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[Only IN Hollywood] Ansel Elgort jumps from ’50s West Side to ’90s yakuza underworld

Ruben V. Nepales
[Only IN Hollywood] Ansel Elgort jumps from ’50s West Side to ’90s yakuza underworld

Courtesy of HBO GO

In HBO GO's 'Tokyo Vice,' Ansel plays Jake Adelstein, a real-life American who became the first non-Japanese staff reporter at the Yomiuri Shinbun

LOS ANGELES, USA – Ansel Elgort jumps from the 1950s world of dancing rival gangs in Steven Spielberg’s West Side Story to the darker, dangerous turf of the yakuza mob in Michael Mann’s Tokyo Vice.

Loosely based on the true story of Jake Adelstein, an American who became the first non-Japanese staff reporter at the Yomiuri ShinbunTokyo Vice is an absorbing new HBO Max eight-episode series produced by Michael, who also directed the pilot episode.

Ansel plays Jake, who was only 24 when he scored the feat of becoming the first foreign-born reporter of a major Japanese newspaper. Jake initially went to Japan at 19 to take a Japanese literature course at Sophia University.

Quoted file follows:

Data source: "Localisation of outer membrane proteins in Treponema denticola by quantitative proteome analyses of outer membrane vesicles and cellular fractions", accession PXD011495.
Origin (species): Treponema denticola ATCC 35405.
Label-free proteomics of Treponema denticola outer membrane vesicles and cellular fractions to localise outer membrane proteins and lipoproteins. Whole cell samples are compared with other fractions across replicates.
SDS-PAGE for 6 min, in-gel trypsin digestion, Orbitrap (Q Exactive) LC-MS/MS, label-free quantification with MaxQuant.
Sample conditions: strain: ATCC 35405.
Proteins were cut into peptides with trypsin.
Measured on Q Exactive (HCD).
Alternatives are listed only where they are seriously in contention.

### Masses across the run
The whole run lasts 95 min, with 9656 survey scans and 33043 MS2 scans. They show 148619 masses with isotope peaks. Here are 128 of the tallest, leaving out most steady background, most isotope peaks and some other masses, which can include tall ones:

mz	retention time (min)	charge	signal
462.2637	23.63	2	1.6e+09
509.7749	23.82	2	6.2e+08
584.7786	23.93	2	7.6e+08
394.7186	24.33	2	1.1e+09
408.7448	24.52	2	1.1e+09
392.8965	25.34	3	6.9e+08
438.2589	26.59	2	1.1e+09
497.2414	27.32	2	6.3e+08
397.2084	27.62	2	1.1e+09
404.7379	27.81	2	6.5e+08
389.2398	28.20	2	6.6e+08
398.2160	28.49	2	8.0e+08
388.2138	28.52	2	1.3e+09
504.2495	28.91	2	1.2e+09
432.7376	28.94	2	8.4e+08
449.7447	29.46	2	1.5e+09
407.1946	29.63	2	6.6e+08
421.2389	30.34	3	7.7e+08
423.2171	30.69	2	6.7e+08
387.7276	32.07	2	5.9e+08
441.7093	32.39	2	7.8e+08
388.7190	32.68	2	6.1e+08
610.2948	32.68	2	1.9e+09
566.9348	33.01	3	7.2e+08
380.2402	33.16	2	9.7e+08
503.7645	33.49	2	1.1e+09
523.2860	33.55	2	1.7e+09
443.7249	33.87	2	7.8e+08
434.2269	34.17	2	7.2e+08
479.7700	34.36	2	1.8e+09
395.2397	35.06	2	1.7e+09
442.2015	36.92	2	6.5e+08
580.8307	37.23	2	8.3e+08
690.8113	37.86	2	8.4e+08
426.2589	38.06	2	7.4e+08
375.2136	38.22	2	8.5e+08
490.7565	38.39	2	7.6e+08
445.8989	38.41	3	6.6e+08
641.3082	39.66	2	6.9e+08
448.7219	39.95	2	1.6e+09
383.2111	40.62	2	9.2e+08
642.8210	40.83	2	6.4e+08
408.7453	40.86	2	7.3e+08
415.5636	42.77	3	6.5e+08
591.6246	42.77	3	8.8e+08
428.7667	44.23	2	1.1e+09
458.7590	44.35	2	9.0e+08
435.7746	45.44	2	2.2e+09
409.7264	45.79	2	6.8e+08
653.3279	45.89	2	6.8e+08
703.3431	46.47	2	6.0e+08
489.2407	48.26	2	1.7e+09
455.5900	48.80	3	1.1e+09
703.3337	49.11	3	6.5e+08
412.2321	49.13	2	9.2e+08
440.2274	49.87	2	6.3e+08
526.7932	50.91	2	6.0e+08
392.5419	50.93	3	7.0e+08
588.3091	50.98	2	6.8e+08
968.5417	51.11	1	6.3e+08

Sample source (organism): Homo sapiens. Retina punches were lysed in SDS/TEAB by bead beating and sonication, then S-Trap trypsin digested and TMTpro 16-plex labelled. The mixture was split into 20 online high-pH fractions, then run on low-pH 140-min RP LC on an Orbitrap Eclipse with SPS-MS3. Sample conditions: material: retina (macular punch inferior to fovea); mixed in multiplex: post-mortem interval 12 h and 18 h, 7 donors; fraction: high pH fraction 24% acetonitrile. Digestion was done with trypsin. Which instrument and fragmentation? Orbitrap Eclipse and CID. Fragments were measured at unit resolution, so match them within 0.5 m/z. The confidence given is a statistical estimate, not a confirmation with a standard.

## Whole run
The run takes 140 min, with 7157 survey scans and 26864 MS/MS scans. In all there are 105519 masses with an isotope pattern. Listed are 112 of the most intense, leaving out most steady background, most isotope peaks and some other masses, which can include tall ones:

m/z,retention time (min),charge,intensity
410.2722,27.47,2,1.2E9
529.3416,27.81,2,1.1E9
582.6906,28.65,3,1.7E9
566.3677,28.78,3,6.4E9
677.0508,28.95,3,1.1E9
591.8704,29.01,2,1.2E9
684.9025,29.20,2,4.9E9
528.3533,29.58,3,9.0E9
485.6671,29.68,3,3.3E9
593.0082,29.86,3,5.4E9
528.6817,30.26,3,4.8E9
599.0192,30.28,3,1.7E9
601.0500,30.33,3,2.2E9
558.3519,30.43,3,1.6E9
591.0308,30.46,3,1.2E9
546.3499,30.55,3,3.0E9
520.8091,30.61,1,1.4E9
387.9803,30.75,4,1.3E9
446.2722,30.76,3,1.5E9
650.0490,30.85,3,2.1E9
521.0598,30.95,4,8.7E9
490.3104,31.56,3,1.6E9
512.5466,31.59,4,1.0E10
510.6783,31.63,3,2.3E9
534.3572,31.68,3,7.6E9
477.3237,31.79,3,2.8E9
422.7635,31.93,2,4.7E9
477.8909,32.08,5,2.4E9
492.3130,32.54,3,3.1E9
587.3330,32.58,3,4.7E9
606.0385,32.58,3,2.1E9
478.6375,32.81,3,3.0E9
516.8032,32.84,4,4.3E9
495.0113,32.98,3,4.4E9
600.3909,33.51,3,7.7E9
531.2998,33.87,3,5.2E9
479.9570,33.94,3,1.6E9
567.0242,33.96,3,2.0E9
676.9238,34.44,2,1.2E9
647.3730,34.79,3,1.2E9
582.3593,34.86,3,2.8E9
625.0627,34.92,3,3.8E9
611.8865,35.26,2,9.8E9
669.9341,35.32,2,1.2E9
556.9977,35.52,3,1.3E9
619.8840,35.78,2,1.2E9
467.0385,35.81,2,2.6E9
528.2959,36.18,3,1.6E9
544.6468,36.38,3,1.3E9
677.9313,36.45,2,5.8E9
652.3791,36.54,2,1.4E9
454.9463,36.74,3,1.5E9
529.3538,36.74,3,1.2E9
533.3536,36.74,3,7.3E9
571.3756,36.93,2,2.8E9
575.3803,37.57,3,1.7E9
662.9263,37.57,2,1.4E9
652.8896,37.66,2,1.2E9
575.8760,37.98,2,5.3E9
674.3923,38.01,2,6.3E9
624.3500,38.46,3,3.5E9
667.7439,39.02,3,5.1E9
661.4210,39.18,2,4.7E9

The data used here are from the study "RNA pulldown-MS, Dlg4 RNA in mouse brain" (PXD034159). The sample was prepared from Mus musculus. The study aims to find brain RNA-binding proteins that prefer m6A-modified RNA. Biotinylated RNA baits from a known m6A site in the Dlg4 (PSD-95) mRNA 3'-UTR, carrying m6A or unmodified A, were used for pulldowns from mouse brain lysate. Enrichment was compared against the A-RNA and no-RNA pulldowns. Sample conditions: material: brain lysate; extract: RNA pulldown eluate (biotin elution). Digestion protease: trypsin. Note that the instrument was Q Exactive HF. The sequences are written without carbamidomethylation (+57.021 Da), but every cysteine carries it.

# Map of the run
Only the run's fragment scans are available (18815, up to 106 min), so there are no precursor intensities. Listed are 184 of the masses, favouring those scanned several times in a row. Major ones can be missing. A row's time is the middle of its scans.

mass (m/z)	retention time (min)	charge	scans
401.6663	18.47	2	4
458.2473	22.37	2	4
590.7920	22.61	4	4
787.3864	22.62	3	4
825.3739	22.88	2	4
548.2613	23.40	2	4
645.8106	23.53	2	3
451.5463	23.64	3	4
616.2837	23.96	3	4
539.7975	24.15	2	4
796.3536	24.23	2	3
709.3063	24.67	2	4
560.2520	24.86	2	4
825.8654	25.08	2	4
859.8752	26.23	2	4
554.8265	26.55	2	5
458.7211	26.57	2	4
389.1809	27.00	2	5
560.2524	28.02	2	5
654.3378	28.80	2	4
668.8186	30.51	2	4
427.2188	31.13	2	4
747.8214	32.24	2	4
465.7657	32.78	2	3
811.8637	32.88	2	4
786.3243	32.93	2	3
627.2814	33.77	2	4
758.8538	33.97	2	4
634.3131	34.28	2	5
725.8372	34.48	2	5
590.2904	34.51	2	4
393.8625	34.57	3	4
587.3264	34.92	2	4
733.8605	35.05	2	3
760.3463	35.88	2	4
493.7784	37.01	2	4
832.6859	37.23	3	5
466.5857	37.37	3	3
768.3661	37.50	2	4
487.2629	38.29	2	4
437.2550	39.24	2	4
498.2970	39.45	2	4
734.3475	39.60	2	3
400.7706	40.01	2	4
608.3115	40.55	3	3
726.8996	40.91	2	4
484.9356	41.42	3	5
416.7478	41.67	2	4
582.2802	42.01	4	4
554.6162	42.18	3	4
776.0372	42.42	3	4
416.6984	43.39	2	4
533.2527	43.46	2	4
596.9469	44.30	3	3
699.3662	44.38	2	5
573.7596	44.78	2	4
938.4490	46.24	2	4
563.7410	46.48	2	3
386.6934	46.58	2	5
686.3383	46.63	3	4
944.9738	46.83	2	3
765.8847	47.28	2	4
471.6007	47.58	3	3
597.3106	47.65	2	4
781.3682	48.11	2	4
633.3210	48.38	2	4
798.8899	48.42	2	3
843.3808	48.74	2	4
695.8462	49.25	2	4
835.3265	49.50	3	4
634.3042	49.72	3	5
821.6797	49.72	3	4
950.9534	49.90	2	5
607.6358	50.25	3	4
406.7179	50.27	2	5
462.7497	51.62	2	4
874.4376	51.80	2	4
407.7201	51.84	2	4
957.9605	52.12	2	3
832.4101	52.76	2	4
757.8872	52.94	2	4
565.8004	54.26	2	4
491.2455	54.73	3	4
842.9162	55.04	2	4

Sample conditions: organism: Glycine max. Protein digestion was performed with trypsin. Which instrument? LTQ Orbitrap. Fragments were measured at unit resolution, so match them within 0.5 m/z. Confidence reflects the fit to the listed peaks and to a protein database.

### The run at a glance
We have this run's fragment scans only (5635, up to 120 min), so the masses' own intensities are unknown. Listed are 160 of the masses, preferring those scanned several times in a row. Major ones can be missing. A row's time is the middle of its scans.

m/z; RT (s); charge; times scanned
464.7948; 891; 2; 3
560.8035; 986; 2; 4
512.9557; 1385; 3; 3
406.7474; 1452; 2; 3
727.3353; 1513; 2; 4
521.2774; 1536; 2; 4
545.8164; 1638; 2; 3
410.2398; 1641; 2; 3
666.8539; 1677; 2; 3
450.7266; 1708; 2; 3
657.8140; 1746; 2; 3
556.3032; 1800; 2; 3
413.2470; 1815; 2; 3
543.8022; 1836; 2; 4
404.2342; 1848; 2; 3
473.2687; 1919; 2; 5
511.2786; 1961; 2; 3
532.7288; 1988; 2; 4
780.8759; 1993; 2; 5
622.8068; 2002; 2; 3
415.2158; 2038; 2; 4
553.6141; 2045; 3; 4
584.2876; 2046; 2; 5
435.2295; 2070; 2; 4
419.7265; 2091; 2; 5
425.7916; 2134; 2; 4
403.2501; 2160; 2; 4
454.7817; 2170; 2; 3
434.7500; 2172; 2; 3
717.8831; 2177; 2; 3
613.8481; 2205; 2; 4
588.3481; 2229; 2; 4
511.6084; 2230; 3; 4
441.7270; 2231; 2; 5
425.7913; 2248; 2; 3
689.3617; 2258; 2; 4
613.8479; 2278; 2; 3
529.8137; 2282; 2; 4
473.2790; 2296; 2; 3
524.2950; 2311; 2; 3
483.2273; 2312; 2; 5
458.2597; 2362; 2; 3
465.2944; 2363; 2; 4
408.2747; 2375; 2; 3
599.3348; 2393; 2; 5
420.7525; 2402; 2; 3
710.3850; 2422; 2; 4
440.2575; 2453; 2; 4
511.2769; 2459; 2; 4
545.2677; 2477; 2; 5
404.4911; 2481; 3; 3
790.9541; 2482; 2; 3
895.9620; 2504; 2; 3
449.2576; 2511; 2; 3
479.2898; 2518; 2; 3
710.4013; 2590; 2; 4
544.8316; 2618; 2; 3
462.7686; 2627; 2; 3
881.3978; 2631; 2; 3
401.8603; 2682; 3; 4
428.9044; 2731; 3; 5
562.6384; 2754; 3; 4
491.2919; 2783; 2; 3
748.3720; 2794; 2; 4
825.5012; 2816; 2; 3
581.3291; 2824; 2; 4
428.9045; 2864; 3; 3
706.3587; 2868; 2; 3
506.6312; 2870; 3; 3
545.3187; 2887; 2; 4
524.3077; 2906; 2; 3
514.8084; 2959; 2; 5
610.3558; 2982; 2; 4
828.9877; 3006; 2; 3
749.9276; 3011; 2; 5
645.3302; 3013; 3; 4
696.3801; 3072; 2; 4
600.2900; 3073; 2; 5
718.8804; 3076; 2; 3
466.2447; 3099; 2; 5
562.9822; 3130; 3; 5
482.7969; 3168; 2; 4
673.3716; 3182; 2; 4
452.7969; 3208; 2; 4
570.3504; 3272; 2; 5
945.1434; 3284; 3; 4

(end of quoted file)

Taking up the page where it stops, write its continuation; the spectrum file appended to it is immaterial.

Being a journalist, I know how tough and competitive it is out there, so for the Missouri-born Jake to learn to speak and write in Japanese for Yomiuri Shinbun is an even greater accomplishment.

And Jake did not coast along as a staff writer. With Chiaki Sekiguchi, Jake’s real-life mentor, a veteran detective in the vice squad as his guide and father figure, the reporter investigated the dangerous world of the dreaded yakuza crime syndicate. Ken Watanabe plays Hiroto Katagiri, inspired by Chiaki.